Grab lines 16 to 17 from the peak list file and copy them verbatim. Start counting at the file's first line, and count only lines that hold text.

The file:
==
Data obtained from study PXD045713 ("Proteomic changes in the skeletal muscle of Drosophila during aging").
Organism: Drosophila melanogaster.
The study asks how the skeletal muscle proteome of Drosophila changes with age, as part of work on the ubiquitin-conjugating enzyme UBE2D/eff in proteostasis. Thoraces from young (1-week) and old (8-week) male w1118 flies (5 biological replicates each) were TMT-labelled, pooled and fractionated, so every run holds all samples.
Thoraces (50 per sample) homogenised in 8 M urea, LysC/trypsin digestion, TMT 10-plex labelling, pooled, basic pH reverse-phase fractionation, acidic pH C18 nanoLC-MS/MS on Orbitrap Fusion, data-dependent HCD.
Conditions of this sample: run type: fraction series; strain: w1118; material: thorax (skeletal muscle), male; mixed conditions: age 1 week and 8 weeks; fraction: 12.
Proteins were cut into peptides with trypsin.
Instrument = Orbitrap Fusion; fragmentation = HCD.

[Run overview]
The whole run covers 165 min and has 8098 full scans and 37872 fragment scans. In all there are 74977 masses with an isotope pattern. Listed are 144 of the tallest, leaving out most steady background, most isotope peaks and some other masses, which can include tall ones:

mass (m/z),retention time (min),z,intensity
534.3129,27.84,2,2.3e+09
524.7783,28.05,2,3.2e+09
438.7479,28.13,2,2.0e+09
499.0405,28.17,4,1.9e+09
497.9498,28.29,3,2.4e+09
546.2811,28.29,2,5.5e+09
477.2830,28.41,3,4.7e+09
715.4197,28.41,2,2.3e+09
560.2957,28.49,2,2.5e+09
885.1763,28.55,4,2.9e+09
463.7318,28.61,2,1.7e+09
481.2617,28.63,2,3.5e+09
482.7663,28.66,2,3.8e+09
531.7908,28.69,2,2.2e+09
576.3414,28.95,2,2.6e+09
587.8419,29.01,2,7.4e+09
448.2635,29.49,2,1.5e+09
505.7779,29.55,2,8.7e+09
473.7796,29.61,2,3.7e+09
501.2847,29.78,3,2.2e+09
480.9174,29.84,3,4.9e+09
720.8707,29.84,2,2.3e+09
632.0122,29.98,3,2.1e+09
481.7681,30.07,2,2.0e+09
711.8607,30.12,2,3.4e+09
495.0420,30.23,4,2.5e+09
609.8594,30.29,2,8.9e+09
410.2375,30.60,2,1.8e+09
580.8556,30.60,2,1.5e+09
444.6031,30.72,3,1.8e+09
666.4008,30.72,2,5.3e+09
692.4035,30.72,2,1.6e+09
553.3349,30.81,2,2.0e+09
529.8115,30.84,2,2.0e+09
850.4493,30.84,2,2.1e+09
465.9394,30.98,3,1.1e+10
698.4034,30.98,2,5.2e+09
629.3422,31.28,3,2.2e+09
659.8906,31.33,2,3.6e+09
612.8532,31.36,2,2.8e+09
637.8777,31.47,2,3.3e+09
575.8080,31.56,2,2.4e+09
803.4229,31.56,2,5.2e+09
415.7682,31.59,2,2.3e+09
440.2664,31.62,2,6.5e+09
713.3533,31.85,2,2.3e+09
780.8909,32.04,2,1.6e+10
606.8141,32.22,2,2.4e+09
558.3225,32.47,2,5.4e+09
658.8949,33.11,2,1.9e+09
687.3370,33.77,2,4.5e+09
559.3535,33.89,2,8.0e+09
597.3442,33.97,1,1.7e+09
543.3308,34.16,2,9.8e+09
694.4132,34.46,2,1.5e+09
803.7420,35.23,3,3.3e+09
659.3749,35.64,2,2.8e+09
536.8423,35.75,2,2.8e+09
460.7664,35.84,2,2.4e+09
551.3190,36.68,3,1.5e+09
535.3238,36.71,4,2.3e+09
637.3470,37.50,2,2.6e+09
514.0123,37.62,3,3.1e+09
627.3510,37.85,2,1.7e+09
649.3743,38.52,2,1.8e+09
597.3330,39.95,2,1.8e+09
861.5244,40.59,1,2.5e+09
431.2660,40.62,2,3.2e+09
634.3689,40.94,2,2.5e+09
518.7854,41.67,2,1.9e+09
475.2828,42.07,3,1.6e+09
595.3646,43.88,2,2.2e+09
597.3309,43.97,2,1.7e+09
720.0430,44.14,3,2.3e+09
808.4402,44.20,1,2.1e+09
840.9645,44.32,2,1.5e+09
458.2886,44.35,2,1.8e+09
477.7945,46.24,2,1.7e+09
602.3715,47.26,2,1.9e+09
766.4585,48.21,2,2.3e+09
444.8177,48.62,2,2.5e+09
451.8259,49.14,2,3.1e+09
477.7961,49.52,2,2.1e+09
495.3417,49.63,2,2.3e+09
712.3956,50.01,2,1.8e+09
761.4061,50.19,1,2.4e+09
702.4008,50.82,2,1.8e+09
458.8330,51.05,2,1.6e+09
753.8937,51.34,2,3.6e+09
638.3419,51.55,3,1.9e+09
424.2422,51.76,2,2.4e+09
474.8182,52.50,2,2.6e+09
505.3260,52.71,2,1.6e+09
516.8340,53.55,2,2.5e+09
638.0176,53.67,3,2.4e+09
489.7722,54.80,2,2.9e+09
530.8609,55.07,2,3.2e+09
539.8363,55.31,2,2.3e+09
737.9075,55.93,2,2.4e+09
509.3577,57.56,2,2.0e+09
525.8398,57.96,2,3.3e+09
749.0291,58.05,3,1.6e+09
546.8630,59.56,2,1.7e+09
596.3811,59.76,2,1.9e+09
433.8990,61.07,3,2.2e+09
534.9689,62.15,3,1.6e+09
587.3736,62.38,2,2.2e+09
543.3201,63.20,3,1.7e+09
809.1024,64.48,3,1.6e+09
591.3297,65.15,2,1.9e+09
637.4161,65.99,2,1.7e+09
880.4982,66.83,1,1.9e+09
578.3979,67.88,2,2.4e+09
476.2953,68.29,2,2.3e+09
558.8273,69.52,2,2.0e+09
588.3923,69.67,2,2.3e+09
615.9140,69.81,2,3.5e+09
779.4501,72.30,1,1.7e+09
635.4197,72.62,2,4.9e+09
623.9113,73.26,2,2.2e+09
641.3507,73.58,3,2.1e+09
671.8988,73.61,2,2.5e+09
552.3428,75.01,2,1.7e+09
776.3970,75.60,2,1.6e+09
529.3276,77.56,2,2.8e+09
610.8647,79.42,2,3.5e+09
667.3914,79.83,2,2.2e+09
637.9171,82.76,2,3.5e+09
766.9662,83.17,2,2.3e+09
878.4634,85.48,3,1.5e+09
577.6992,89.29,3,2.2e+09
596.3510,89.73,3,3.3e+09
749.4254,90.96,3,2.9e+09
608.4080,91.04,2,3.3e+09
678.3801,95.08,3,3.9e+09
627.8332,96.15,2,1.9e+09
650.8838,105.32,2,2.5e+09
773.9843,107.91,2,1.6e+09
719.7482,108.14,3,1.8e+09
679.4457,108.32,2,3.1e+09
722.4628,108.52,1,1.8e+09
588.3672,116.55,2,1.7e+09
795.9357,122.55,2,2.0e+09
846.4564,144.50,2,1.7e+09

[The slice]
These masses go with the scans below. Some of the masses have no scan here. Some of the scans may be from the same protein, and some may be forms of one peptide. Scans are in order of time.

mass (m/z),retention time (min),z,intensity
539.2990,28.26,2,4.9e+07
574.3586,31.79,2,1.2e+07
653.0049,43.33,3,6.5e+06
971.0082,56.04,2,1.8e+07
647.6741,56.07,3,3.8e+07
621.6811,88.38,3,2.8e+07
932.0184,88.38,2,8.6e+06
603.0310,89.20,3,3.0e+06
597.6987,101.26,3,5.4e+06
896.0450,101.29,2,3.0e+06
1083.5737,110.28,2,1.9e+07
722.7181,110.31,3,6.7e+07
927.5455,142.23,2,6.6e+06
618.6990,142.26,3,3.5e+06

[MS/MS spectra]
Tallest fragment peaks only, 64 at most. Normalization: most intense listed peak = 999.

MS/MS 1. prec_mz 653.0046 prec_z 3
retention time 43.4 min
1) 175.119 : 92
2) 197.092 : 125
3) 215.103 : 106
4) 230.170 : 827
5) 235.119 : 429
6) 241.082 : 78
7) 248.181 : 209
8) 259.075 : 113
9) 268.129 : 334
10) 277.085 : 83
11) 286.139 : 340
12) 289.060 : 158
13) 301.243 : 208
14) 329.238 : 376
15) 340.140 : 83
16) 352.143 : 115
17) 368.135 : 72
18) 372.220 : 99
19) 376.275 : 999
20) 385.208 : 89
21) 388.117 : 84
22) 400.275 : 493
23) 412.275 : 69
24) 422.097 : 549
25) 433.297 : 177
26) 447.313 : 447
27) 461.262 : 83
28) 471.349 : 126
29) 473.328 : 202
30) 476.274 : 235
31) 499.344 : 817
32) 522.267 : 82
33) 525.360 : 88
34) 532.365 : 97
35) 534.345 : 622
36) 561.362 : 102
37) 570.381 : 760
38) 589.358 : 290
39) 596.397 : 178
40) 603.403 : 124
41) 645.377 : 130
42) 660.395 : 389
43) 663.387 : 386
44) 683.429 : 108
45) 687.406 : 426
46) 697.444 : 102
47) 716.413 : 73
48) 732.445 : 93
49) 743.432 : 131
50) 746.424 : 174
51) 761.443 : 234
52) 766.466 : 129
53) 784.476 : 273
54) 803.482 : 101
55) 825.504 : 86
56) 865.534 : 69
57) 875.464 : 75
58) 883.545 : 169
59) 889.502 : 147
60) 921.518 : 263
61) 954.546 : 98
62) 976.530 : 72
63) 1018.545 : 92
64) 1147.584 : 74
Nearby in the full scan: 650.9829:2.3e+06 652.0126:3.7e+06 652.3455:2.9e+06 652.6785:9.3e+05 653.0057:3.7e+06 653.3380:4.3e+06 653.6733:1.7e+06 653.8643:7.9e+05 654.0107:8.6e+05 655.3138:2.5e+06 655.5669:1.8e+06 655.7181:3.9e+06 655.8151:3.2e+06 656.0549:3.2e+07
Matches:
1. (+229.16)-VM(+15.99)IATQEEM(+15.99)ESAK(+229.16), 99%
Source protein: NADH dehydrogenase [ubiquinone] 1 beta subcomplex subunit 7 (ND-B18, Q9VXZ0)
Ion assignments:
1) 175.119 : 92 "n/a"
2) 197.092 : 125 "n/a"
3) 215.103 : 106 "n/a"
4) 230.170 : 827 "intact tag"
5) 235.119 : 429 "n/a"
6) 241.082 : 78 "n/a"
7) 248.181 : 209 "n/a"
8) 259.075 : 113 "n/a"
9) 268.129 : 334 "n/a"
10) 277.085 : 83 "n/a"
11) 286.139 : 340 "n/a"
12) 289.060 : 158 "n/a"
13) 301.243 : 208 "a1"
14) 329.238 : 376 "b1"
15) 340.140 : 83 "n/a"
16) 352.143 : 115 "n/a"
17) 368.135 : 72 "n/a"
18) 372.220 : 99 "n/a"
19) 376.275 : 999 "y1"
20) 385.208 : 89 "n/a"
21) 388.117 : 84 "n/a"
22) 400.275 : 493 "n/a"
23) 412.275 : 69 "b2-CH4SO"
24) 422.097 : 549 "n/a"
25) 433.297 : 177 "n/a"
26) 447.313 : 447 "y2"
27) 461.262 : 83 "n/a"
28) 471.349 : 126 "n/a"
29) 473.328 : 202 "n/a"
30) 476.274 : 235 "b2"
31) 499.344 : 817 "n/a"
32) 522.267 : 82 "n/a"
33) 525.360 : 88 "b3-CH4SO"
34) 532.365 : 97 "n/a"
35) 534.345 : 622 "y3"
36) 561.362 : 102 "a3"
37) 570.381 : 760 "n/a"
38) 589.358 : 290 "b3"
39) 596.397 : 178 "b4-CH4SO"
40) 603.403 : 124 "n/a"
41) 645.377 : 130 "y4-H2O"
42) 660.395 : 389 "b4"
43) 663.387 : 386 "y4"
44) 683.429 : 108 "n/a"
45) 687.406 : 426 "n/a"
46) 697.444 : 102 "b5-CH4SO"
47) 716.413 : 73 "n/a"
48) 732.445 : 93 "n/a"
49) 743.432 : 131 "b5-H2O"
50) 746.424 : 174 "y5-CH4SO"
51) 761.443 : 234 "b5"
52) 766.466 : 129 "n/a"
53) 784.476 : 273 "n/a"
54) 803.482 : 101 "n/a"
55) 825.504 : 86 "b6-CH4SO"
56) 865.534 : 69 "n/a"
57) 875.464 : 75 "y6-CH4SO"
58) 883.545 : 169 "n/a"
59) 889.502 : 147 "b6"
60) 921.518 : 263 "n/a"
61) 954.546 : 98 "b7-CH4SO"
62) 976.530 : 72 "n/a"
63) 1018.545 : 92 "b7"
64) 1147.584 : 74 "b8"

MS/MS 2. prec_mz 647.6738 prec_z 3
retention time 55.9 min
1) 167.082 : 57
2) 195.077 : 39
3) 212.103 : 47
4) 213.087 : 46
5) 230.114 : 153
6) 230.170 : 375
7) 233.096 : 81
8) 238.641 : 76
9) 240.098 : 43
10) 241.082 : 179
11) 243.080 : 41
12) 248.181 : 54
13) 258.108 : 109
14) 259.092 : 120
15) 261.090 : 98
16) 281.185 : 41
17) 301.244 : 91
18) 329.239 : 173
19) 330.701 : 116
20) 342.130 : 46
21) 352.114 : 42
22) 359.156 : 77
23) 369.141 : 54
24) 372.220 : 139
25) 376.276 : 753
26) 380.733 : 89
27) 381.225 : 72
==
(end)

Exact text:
546.2811,28.29,2,5.5e+09
477.2830,28.41,3,4.7e+09